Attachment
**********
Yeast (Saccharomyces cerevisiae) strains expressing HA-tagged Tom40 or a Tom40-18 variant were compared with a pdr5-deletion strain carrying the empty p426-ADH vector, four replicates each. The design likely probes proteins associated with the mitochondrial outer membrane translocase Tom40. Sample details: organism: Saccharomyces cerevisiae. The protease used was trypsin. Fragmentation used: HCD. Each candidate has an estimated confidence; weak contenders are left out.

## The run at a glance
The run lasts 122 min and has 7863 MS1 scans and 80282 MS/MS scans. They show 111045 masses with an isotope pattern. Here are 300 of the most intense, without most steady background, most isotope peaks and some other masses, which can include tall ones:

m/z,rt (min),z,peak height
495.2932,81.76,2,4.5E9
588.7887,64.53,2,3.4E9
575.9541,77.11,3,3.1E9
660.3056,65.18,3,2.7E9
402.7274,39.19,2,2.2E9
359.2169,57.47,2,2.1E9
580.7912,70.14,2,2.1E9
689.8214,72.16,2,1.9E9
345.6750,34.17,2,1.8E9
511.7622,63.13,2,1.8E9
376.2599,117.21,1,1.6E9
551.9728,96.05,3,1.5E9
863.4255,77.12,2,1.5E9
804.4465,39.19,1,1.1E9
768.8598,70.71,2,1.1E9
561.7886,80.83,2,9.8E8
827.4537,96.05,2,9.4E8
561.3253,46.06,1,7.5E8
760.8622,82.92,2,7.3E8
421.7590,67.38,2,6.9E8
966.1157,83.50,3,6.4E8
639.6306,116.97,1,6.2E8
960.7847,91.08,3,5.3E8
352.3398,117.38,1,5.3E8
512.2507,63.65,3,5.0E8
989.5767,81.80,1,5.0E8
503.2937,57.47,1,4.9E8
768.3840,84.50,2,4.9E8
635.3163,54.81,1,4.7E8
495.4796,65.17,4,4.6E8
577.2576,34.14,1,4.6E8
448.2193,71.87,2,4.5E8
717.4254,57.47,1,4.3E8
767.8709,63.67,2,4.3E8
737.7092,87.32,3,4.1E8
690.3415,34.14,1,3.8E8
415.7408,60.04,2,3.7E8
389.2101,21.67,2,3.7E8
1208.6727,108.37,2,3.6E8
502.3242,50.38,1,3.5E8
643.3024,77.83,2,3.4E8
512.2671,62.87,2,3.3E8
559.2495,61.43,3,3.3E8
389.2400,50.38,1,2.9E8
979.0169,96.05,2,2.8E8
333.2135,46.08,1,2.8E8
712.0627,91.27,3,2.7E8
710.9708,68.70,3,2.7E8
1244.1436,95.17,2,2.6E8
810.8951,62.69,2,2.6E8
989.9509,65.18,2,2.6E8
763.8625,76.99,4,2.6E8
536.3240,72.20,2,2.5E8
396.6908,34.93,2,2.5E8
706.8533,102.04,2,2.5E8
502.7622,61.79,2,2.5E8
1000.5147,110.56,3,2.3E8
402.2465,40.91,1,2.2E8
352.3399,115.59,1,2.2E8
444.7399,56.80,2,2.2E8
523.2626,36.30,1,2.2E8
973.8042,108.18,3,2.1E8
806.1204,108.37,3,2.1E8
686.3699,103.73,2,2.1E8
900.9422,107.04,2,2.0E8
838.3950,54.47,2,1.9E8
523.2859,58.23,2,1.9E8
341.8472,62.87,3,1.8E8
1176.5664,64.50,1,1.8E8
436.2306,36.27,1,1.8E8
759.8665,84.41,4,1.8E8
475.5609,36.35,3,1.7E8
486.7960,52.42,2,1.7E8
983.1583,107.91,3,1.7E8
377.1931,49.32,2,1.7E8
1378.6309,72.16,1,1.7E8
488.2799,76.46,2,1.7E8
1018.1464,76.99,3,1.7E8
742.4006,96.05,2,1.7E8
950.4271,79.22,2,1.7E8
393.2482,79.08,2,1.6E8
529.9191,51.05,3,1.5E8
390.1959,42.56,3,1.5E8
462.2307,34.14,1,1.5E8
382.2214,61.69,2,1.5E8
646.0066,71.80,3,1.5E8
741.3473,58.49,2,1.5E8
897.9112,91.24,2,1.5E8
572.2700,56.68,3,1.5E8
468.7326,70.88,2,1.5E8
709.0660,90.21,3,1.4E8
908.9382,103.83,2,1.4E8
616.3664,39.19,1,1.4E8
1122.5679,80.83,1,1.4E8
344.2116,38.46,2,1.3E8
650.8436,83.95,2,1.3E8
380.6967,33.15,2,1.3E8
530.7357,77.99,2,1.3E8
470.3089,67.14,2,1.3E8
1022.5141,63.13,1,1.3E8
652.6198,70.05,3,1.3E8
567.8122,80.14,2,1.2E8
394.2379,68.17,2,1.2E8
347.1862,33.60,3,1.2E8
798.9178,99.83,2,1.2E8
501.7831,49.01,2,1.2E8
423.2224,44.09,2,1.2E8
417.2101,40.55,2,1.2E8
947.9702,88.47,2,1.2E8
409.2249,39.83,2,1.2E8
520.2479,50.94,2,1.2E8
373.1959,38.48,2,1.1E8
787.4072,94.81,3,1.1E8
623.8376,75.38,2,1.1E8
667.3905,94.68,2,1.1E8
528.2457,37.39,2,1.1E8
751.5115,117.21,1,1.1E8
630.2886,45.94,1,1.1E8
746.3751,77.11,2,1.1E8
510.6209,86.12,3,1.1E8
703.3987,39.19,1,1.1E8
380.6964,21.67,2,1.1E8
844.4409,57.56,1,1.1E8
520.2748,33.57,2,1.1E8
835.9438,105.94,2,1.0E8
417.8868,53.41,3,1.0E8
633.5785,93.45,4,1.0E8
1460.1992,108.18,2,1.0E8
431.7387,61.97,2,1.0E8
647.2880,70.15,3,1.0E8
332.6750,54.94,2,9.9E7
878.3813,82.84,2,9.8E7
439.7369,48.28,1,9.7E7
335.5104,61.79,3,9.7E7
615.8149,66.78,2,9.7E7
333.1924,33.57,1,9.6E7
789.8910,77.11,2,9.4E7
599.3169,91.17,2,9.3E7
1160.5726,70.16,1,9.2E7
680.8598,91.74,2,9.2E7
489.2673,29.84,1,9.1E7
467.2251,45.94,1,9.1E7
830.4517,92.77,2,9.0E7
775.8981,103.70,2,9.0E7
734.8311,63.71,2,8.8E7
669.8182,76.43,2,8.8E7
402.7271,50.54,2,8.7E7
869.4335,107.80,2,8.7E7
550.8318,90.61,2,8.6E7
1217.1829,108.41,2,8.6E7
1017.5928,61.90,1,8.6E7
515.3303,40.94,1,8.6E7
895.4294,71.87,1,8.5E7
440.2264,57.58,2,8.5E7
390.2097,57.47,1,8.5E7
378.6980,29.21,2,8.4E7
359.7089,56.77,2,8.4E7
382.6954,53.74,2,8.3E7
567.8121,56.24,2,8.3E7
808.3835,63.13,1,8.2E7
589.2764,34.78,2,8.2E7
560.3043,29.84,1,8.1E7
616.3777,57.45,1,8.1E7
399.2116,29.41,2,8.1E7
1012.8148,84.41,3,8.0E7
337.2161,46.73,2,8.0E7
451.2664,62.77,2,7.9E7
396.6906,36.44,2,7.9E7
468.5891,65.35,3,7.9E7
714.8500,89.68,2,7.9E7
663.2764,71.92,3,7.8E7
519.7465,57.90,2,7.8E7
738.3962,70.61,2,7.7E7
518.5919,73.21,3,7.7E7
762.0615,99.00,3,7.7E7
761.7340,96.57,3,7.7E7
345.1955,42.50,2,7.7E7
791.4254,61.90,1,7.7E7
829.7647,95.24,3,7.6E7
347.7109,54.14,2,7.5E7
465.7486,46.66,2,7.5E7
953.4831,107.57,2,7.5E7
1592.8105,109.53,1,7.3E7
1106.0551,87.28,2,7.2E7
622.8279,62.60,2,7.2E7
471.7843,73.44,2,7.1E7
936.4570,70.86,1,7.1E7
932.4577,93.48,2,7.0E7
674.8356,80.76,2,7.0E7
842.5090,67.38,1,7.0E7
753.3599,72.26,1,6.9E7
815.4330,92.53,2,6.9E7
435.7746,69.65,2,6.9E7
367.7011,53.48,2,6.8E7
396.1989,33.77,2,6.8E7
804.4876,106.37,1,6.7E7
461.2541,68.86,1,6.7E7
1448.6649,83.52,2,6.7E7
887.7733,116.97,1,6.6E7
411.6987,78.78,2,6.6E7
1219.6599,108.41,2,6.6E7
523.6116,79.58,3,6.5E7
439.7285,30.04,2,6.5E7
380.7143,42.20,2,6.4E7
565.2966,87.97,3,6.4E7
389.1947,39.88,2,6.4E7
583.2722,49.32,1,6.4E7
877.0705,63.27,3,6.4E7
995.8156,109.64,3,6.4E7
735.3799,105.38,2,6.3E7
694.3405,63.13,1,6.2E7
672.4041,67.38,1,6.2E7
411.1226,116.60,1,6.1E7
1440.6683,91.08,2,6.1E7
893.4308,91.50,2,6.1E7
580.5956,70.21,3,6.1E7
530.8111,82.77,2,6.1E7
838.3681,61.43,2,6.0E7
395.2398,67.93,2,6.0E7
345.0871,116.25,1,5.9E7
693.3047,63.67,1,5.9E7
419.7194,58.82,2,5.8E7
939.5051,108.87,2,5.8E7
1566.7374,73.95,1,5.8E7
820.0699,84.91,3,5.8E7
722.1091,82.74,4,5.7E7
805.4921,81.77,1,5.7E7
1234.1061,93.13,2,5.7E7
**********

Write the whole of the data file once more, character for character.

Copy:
Yeast (Saccharomyces cerevisiae) strains expressing HA-tagged Tom40 or a Tom40-18 variant were compared with a pdr5-deletion strain carrying the empty p426-ADH vector, four replicates each. The design likely probes proteins associated with the mitochondrial outer membrane translocase Tom40. Sample details: organism: Saccharomyces cerevisiae. The protease used was trypsin. Fragmentation used: HCD. Each candidate has an estimated confidence; weak contenders are left out.

## The run at a glance
The run lasts 122 min and has 7863 MS1 scans and 80282 MS/MS scans. They show 111045 masses with an isotope pattern. Here are 300 of the most intense, without most steady background, most isotope peaks and some other masses, which can include tall ones:

m/z,rt (min),z,peak height
495.2932,81.76,2,4.5E9
588.7887,64.53,2,3.4E9
575.9541,77.11,3,3.1E9
660.3056,65.18,3,2.7E9
402.7274,39.19,2,2.2E9
359.2169,57.47,2,2.1E9
580.7912,70.14,2,2.1E9
689.8214,72.16,2,1.9E9
345.6750,34.17,2,1.8E9
511.7622,63.13,2,1.8E9
376.2599,117.21,1,1.6E9
551.9728,96.05,3,1.5E9
863.4255,77.12,2,1.5E9
804.4465,39.19,1,1.1E9
768.8598,70.71,2,1.1E9
561.7886,80.83,2,9.8E8
827.4537,96.05,2,9.4E8
561.3253,46.06,1,7.5E8
760.8622,82.92,2,7.3E8
421.7590,67.38,2,6.9E8
966.1157,83.50,3,6.4E8
639.6306,116.97,1,6.2E8
960.7847,91.08,3,5.3E8
352.3398,117.38,1,5.3E8
512.2507,63.65,3,5.0E8
989.5767,81.80,1,5.0E8
503.2937,57.47,1,4.9E8
768.3840,84.50,2,4.9E8
635.3163,54.81,1,4.7E8
495.4796,65.17,4,4.6E8
577.2576,34.14,1,4.6E8
448.2193,71.87,2,4.5E8
717.4254,57.47,1,4.3E8
767.8709,63.67,2,4.3E8
737.7092,87.32,3,4.1E8
690.3415,34.14,1,3.8E8
415.7408,60.04,2,3.7E8
389.2101,21.67,2,3.7E8
1208.6727,108.37,2,3.6E8
502.3242,50.38,1,3.5E8
643.3024,77.83,2,3.4E8
512.2671,62.87,2,3.3E8
559.2495,61.43,3,3.3E8
389.2400,50.38,1,2.9E8
979.0169,96.05,2,2.8E8
333.2135,46.08,1,2.8E8
712.0627,91.27,3,2.7E8
710.9708,68.70,3,2.7E8
1244.1436,95.17,2,2.6E8
810.8951,62.69,2,2.6E8
989.9509,65.18,2,2.6E8
763.8625,76.99,4,2.6E8
536.3240,72.20,2,2.5E8
396.6908,34.93,2,2.5E8
706.8533,102.04,2,2.5E8
502.7622,61.79,2,2.5E8
1000.5147,110.56,3,2.3E8
402.2465,40.91,1,2.2E8
352.3399,115.59,1,2.2E8
444.7399,56.80,2,2.2E8
523.2626,36.30,1,2.2E8
973.8042,108.18,3,2.1E8
806.1204,108.37,3,2.1E8
686.3699,103.73,2,2.1E8
900.9422,107.04,2,2.0E8
838.3950,54.47,2,1.9E8
523.2859,58.23,2,1.9E8
341.8472,62.87,3,1.8E8
1176.5664,64.50,1,1.8E8
436.2306,36.27,1,1.8E8
759.8665,84.41,4,1.8E8
475.5609,36.35,3,1.7E8
486.7960,52.42,2,1.7E8
983.1583,107.91,3,1.7E8
377.1931,49.32,2,1.7E8
1378.6309,72.16,1,1.7E8
488.2799,76.46,2,1.7E8
1018.1464,76.99,3,1.7E8
742.4006,96.05,2,1.7E8
950.4271,79.22,2,1.7E8
393.2482,79.08,2,1.6E8
529.9191,51.05,3,1.5E8
390.1959,42.56,3,1.5E8
462.2307,34.14,1,1.5E8
382.2214,61.69,2,1.5E8
646.0066,71.80,3,1.5E8
741.3473,58.49,2,1.5E8
897.9112,91.24,2,1.5E8
572.2700,56.68,3,1.5E8
468.7326,70.88,2,1.5E8
709.0660,90.21,3,1.4E8
908.9382,103.83,2,1.4E8
616.3664,39.19,1,1.4E8
1122.5679,80.83,1,1.4E8
344.2116,38.46,2,1.3E8
650.8436,83.95,2,1.3E8
380.6967,33.15,2,1.3E8
530.7357,77.99,2,1.3E8
470.3089,67.14,2,1.3E8
1022.5141,63.13,1,1.3E8
652.6198,70.05,3,1.3E8
567.8122,80.14,2,1.2E8
394.2379,68.17,2,1.2E8
347.1862,33.60,3,1.2E8
798.9178,99.83,2,1.2E8
501.7831,49.01,2,1.2E8
423.2224,44.09,2,1.2E8
417.2101,40.55,2,1.2E8
947.9702,88.47,2,1.2E8
409.2249,39.83,2,1.2E8
520.2479,50.94,2,1.2E8
373.1959,38.48,2,1.1E8
787.4072,94.81,3,1.1E8
623.8376,75.38,2,1.1E8
667.3905,94.68,2,1.1E8
528.2457,37.39,2,1.1E8
751.5115,117.21,1,1.1E8
630.2886,45.94,1,1.1E8
746.3751,77.11,2,1.1E8
510.6209,86.12,3,1.1E8
703.3987,39.19,1,1.1E8
380.6964,21.67,2,1.1E8
844.4409,57.56,1,1.1E8
520.2748,33.57,2,1.1E8
835.9438,105.94,2,1.0E8
417.8868,53.41,3,1.0E8
633.5785,93.45,4,1.0E8
1460.1992,108.18,2,1.0E8
431.7387,61.97,2,1.0E8
647.2880,70.15,3,1.0E8
332.6750,54.94,2,9.9E7
878.3813,82.84,2,9.8E7
439.7369,48.28,1,9.7E7
335.5104,61.79,3,9.7E7
615.8149,66.78,2,9.7E7
333.1924,33.57,1,9.6E7
789.8910,77.11,2,9.4E7
599.3169,91.17,2,9.3E7
1160.5726,70.16,1,9.2E7
680.8598,91.74,2,9.2E7
489.2673,29.84,1,9.1E7
467.2251,45.94,1,9.1E7
830.4517,92.77,2,9.0E7
775.8981,103.70,2,9.0E7
734.8311,63.71,2,8.8E7
669.8182,76.43,2,8.8E7
402.7271,50.54,2,8.7E7
869.4335,107.80,2,8.7E7
550.8318,90.61,2,8.6E7
1217.1829,108.41,2,8.6E7
1017.5928,61.90,1,8.6E7
515.3303,40.94,1,8.6E7
895.4294,71.87,1,8.5E7
440.2264,57.58,2,8.5E7
390.2097,57.47,1,8.5E7
378.6980,29.21,2,8.4E7
359.7089,56.77,2,8.4E7
382.6954,53.74,2,8.3E7
567.8121,56.24,2,8.3E7
808.3835,63.13,1,8.2E7
589.2764,34.78,2,8.2E7
560.3043,29.84,1,8.1E7
616.3777,57.45,1,8.1E7
399.2116,29.41,2,8.1E7
1012.8148,84.41,3,8.0E7
337.2161,46.73,2,8.0E7
451.2664,62.77,2,7.9E7
396.6906,36.44,2,7.9E7
468.5891,65.35,3,7.9E7
714.8500,89.68,2,7.9E7
663.2764,71.92,3,7.8E7
519.7465,57.90,2,7.8E7
738.3962,70.61,2,7.7E7
518.5919,73.21,3,7.7E7
762.0615,99.00,3,7.7E7
761.7340,96.57,3,7.7E7
345.1955,42.50,2,7.7E7
791.4254,61.90,1,7.7E7
829.7647,95.24,3,7.6E7
347.7109,54.14,2,7.5E7
465.7486,46.66,2,7.5E7
953.4831,107.57,2,7.5E7
1592.8105,109.53,1,7.3E7
1106.0551,87.28,2,7.2E7
622.8279,62.60,2,7.2E7
471.7843,73.44,2,7.1E7
936.4570,70.86,1,7.1E7
932.4577,93.48,2,7.0E7
674.8356,80.76,2,7.0E7
842.5090,67.38,1,7.0E7
753.3599,72.26,1,6.9E7
815.4330,92.53,2,6.9E7
435.7746,69.65,2,6.9E7
367.7011,53.48,2,6.8E7
396.1989,33.77,2,6.8E7
804.4876,106.37,1,6.7E7
461.2541,68.86,1,6.7E7
1448.6649,83.52,2,6.7E7
887.7733,116.97,1,6.6E7
411.6987,78.78,2,6.6E7
1219.6599,108.41,2,6.6E7
523.6116,79.58,3,6.5E7
439.7285,30.04,2,6.5E7
380.7143,42.20,2,6.4E7
565.2966,87.97,3,6.4E7
389.1947,39.88,2,6.4E7
583.2722,49.32,1,6.4E7
877.0705,63.27,3,6.4E7
995.8156,109.64,3,6.4E7
735.3799,105.38,2,6.3E7
694.3405,63.13,1,6.2E7
672.4041,67.38,1,6.2E7
411.1226,116.60,1,6.1E7
1440.6683,91.08,2,6.1E7
893.4308,91.50,2,6.1E7
580.5956,70.21,3,6.1E7
530.8111,82.77,2,6.1E7
838.3681,61.43,2,6.0E7
395.2398,67.93,2,6.0E7
345.0871,116.25,1,5.9E7
693.3047,63.67,1,5.9E7
419.7194,58.82,2,5.8E7
939.5051,108.87,2,5.8E7
1566.7374,73.95,1,5.8E7
820.0699,84.91,3,5.8E7
722.1091,82.74,4,5.7E7
805.4921,81.77,1,5.7E7
1234.1061,93.13,2,5.7E7